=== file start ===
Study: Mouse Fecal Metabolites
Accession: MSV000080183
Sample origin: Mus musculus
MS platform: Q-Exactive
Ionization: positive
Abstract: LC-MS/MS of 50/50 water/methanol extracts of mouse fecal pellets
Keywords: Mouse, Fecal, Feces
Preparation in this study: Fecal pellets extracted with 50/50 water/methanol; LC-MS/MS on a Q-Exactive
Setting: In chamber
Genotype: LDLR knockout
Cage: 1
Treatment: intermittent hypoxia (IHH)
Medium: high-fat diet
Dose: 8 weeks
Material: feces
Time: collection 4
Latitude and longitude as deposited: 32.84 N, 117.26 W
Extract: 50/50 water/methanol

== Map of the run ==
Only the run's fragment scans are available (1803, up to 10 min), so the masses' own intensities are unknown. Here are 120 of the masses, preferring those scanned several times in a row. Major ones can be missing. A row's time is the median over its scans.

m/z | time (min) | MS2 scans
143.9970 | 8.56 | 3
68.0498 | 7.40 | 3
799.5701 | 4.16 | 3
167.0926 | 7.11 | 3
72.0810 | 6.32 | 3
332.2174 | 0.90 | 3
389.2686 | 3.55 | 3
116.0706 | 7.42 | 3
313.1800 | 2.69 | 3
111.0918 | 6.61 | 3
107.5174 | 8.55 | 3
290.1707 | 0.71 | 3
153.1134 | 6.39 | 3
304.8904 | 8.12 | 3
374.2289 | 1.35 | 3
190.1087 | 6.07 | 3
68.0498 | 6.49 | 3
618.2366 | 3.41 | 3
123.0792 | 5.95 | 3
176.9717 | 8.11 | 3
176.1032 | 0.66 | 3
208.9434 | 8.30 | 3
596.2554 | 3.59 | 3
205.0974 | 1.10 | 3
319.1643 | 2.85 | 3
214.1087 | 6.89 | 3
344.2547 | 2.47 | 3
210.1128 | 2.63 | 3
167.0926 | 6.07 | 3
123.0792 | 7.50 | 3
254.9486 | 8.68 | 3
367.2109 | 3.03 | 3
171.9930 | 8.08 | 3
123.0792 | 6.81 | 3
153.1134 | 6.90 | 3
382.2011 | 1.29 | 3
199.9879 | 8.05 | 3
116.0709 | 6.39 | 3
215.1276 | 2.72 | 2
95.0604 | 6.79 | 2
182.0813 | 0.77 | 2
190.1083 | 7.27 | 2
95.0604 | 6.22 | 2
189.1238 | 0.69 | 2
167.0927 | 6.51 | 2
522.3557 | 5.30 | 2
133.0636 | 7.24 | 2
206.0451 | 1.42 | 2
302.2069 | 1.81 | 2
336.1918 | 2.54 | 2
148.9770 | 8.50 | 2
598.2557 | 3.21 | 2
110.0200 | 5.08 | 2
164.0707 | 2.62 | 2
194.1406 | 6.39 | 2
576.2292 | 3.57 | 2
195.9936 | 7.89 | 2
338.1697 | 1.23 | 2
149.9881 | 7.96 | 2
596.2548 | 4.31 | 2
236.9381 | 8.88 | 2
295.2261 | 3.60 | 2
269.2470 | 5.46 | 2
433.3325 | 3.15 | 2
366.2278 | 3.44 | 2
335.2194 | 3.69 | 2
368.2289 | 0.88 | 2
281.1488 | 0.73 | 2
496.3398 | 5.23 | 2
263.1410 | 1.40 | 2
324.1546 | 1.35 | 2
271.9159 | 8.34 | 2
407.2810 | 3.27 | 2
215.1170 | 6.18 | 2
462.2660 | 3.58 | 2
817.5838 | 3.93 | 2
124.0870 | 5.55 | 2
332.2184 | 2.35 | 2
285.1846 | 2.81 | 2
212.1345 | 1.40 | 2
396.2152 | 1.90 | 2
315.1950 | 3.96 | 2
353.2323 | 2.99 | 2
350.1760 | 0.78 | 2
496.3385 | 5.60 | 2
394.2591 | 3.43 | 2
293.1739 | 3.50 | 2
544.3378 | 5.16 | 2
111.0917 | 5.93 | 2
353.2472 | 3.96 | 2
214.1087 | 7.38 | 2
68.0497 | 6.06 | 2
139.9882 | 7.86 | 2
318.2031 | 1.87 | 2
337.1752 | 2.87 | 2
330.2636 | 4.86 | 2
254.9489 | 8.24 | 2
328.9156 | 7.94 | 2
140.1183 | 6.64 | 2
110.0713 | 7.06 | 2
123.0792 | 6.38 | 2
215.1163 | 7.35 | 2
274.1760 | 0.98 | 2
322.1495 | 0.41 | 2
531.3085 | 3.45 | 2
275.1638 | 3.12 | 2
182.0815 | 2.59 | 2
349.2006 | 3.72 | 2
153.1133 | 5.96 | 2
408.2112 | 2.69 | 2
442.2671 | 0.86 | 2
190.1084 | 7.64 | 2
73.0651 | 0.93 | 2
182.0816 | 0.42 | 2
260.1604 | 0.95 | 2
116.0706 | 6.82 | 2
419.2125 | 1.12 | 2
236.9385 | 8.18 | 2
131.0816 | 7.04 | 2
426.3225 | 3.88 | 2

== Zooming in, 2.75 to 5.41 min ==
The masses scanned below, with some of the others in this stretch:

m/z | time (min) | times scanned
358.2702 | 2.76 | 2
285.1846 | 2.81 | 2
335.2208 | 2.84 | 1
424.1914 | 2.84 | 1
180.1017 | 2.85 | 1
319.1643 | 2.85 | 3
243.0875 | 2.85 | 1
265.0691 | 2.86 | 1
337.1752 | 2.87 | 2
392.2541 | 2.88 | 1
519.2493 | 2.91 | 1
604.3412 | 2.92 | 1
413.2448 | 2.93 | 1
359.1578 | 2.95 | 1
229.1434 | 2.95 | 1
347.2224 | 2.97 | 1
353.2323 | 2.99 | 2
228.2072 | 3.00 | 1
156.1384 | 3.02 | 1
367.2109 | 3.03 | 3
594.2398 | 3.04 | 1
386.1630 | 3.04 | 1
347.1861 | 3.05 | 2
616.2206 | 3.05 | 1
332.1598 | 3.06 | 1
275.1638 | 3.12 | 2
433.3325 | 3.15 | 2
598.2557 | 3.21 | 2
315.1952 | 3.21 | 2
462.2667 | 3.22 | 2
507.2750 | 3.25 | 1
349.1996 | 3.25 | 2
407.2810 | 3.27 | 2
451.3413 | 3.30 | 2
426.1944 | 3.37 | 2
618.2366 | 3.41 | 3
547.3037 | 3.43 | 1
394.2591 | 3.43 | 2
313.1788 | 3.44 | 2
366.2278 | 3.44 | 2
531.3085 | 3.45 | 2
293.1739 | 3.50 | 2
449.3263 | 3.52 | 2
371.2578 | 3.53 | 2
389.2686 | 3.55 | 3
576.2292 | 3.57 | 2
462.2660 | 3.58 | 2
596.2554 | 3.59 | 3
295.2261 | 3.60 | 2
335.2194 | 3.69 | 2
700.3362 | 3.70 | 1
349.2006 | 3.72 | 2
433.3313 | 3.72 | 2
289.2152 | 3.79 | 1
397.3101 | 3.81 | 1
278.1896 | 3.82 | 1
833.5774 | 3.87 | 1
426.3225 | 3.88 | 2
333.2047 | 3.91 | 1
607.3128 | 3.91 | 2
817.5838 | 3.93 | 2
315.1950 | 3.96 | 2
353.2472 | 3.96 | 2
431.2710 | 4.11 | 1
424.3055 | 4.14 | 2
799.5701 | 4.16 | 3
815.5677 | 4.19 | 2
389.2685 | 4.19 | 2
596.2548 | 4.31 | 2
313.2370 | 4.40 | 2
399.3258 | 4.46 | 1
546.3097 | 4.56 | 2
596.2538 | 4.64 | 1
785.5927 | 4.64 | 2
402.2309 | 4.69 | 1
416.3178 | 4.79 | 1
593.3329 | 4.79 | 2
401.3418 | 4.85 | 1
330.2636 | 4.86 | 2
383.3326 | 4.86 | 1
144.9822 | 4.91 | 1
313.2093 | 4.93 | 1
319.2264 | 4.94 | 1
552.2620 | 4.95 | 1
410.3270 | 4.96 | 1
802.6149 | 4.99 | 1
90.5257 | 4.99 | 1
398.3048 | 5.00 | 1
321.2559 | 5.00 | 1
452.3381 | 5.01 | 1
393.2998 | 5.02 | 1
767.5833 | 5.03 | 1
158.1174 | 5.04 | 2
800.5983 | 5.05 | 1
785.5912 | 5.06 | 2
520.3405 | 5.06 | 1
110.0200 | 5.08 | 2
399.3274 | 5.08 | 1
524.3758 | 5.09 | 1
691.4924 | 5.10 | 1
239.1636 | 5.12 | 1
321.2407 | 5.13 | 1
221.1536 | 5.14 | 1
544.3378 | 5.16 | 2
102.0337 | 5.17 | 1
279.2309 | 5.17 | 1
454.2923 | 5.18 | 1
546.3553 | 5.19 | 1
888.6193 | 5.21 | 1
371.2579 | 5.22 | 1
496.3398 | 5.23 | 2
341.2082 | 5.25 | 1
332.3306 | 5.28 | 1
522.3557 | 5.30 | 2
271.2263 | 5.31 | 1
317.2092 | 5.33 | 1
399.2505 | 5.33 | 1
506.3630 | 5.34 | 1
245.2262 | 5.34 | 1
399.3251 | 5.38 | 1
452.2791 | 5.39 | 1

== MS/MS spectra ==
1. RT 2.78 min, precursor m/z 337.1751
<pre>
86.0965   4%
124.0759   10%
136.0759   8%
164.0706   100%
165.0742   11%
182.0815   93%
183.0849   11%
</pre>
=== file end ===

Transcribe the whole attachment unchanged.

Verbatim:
Study: Mouse Fecal Metabolites
Accession: MSV000080183
Sample origin: Mus musculus
MS platform: Q-Exactive
Ionization: positive
Abstract: LC-MS/MS of 50/50 water/methanol extracts of mouse fecal pellets
Keywords: Mouse, Fecal, Feces
Preparation in this study: Fecal pellets extracted with 50/50 water/methanol; LC-MS/MS on a Q-Exactive
Setting: In chamber
Genotype: LDLR knockout
Cage: 1
Treatment: intermittent hypoxia (IHH)
Medium: high-fat diet
Dose: 8 weeks
Material: feces
Time: collection 4
Latitude and longitude as deposited: 32.84 N, 117.26 W
Extract: 50/50 water/methanol

== Map of the run ==
Only the run's fragment scans are available (1803, up to 10 min), so the masses' own intensities are unknown. Here are 120 of the masses, preferring those scanned several times in a row. Major ones can be missing. A row's time is the median over its scans.

m/z | time (min) | MS2 scans
143.9970 | 8.56 | 3
68.0498 | 7.40 | 3
799.5701 | 4.16 | 3
167.0926 | 7.11 | 3
72.0810 | 6.32 | 3
332.2174 | 0.90 | 3
389.2686 | 3.55 | 3
116.0706 | 7.42 | 3
313.1800 | 2.69 | 3
111.0918 | 6.61 | 3
107.5174 | 8.55 | 3
290.1707 | 0.71 | 3
153.1134 | 6.39 | 3
304.8904 | 8.12 | 3
374.2289 | 1.35 | 3
190.1087 | 6.07 | 3
68.0498 | 6.49 | 3
618.2366 | 3.41 | 3
123.0792 | 5.95 | 3
176.9717 | 8.11 | 3
176.1032 | 0.66 | 3
208.9434 | 8.30 | 3
596.2554 | 3.59 | 3
205.0974 | 1.10 | 3
319.1643 | 2.85 | 3
214.1087 | 6.89 | 3
344.2547 | 2.47 | 3
210.1128 | 2.63 | 3
167.0926 | 6.07 | 3
123.0792 | 7.50 | 3
254.9486 | 8.68 | 3
367.2109 | 3.03 | 3
171.9930 | 8.08 | 3
123.0792 | 6.81 | 3
153.1134 | 6.90 | 3
382.2011 | 1.29 | 3
199.9879 | 8.05 | 3
116.0709 | 6.39 | 3
215.1276 | 2.72 | 2
95.0604 | 6.79 | 2
182.0813 | 0.77 | 2
190.1083 | 7.27 | 2
95.0604 | 6.22 | 2
189.1238 | 0.69 | 2
167.0927 | 6.51 | 2
522.3557 | 5.30 | 2
133.0636 | 7.24 | 2
206.0451 | 1.42 | 2
302.2069 | 1.81 | 2
336.1918 | 2.54 | 2
148.9770 | 8.50 | 2
598.2557 | 3.21 | 2
110.0200 | 5.08 | 2
164.0707 | 2.62 | 2
194.1406 | 6.39 | 2
576.2292 | 3.57 | 2
195.9936 | 7.89 | 2
338.1697 | 1.23 | 2
149.9881 | 7.96 | 2
596.2548 | 4.31 | 2
236.9381 | 8.88 | 2
295.2261 | 3.60 | 2
269.2470 | 5.46 | 2
433.3325 | 3.15 | 2
366.2278 | 3.44 | 2
335.2194 | 3.69 | 2
368.2289 | 0.88 | 2
281.1488 | 0.73 | 2
496.3398 | 5.23 | 2
263.1410 | 1.40 | 2
324.1546 | 1.35 | 2
271.9159 | 8.34 | 2
407.2810 | 3.27 | 2
215.1170 | 6.18 | 2
462.2660 | 3.58 | 2
817.5838 | 3.93 | 2
124.0870 | 5.55 | 2
332.2184 | 2.35 | 2
285.1846 | 2.81 | 2
212.1345 | 1.40 | 2
396.2152 | 1.90 | 2
315.1950 | 3.96 | 2
353.2323 | 2.99 | 2
350.1760 | 0.78 | 2
496.3385 | 5.60 | 2
394.2591 | 3.43 | 2
293.1739 | 3.50 | 2
544.3378 | 5.16 | 2
111.0917 | 5.93 | 2
353.2472 | 3.96 | 2
214.1087 | 7.38 | 2
68.0497 | 6.06 | 2
139.9882 | 7.86 | 2
318.2031 | 1.87 | 2
337.1752 | 2.87 | 2
330.2636 | 4.86 | 2
254.9489 | 8.24 | 2
328.9156 | 7.94 | 2
140.1183 | 6.64 | 2
110.0713 | 7.06 | 2
123.0792 | 6.38 | 2
215.1163 | 7.35 | 2
274.1760 | 0.98 | 2
322.1495 | 0.41 | 2
531.3085 | 3.45 | 2
275.1638 | 3.12 | 2
182.0815 | 2.59 | 2
349.2006 | 3.72 | 2
153.1133 | 5.96 | 2
408.2112 | 2.69 | 2
442.2671 | 0.86 | 2
190.1084 | 7.64 | 2
73.0651 | 0.93 | 2
182.0816 | 0.42 | 2
260.1604 | 0.95 | 2
116.0706 | 6.82 | 2
419.2125 | 1.12 | 2
236.9385 | 8.18 | 2
131.0816 | 7.04 | 2
426.3225 | 3.88 | 2

== Zooming in, 2.75 to 5.41 min ==
The masses scanned below, with some of the others in this stretch:

m/z | time (min) | times scanned
358.2702 | 2.76 | 2
285.1846 | 2.81 | 2
335.2208 | 2.84 | 1
424.1914 | 2.84 | 1
180.1017 | 2.85 | 1
319.1643 | 2.85 | 3
243.0875 | 2.85 | 1
265.0691 | 2.86 | 1
337.1752 | 2.87 | 2
392.2541 | 2.88 | 1
519.2493 | 2.91 | 1
604.3412 | 2.92 | 1
413.2448 | 2.93 | 1
359.1578 | 2.95 | 1
229.1434 | 2.95 | 1
347.2224 | 2.97 | 1
353.2323 | 2.99 | 2
228.2072 | 3.00 | 1
156.1384 | 3.02 | 1
367.2109 | 3.03 | 3
594.2398 | 3.04 | 1
386.1630 | 3.04 | 1
347.1861 | 3.05 | 2
616.2206 | 3.05 | 1
332.1598 | 3.06 | 1
275.1638 | 3.12 | 2
433.3325 | 3.15 | 2
598.2557 | 3.21 | 2
315.1952 | 3.21 | 2
462.2667 | 3.22 | 2
507.2750 | 3.25 | 1
349.1996 | 3.25 | 2
407.2810 | 3.27 | 2
451.3413 | 3.30 | 2
426.1944 | 3.37 | 2
618.2366 | 3.41 | 3
547.3037 | 3.43 | 1
394.2591 | 3.43 | 2
313.1788 | 3.44 | 2
366.2278 | 3.44 | 2
531.3085 | 3.45 | 2
293.1739 | 3.50 | 2
449.3263 | 3.52 | 2
371.2578 | 3.53 | 2
389.2686 | 3.55 | 3
576.2292 | 3.57 | 2
462.2660 | 3.58 | 2
596.2554 | 3.59 | 3
295.2261 | 3.60 | 2
335.2194 | 3.69 | 2
700.3362 | 3.70 | 1
349.2006 | 3.72 | 2
433.3313 | 3.72 | 2
289.2152 | 3.79 | 1
397.3101 | 3.81 | 1
278.1896 | 3.82 | 1
833.5774 | 3.87 | 1
426.3225 | 3.88 | 2
333.2047 | 3.91 | 1
607.3128 | 3.91 | 2
817.5838 | 3.93 | 2
315.1950 | 3.96 | 2
353.2472 | 3.96 | 2
431.2710 | 4.11 | 1
424.3055 | 4.14 | 2
799.5701 | 4.16 | 3
815.5677 | 4.19 | 2
389.2685 | 4.19 | 2
596.2548 | 4.31 | 2
313.2370 | 4.40 | 2
399.3258 | 4.46 | 1
546.3097 | 4.56 | 2
596.2538 | 4.64 | 1
785.5927 | 4.64 | 2
402.2309 | 4.69 | 1
416.3178 | 4.79 | 1
593.3329 | 4.79 | 2
401.3418 | 4.85 | 1
330.2636 | 4.86 | 2
383.3326 | 4.86 | 1
144.9822 | 4.91 | 1
313.2093 | 4.93 | 1
319.2264 | 4.94 | 1
552.2620 | 4.95 | 1
410.3270 | 4.96 | 1
802.6149 | 4.99 | 1
90.5257 | 4.99 | 1
398.3048 | 5.00 | 1
321.2559 | 5.00 | 1
452.3381 | 5.01 | 1
393.2998 | 5.02 | 1
767.5833 | 5.03 | 1
158.1174 | 5.04 | 2
800.5983 | 5.05 | 1
785.5912 | 5.06 | 2
520.3405 | 5.06 | 1
110.0200 | 5.08 | 2
399.3274 | 5.08 | 1
524.3758 | 5.09 | 1
691.4924 | 5.10 | 1
239.1636 | 5.12 | 1
321.2407 | 5.13 | 1
221.1536 | 5.14 | 1
544.3378 | 5.16 | 2
102.0337 | 5.17 | 1
279.2309 | 5.17 | 1
454.2923 | 5.18 | 1
546.3553 | 5.19 | 1
888.6193 | 5.21 | 1
371.2579 | 5.22 | 1
496.3398 | 5.23 | 2
341.2082 | 5.25 | 1
332.3306 | 5.28 | 1
522.3557 | 5.30 | 2
271.2263 | 5.31 | 1
317.2092 | 5.33 | 1
399.2505 | 5.33 | 1
506.3630 | 5.34 | 1
245.2262 | 5.34 | 1
399.3251 | 5.38 | 1
452.2791 | 5.39 | 1

== MS/MS spectra ==
1. RT 2.78 min, precursor m/z 337.1751
<pre>
86.0965   4%
124.0759   10%
136.0759   8%
164.0706   100%
165.0742   11%
182.0815   93%
183.0849   11%
</pre>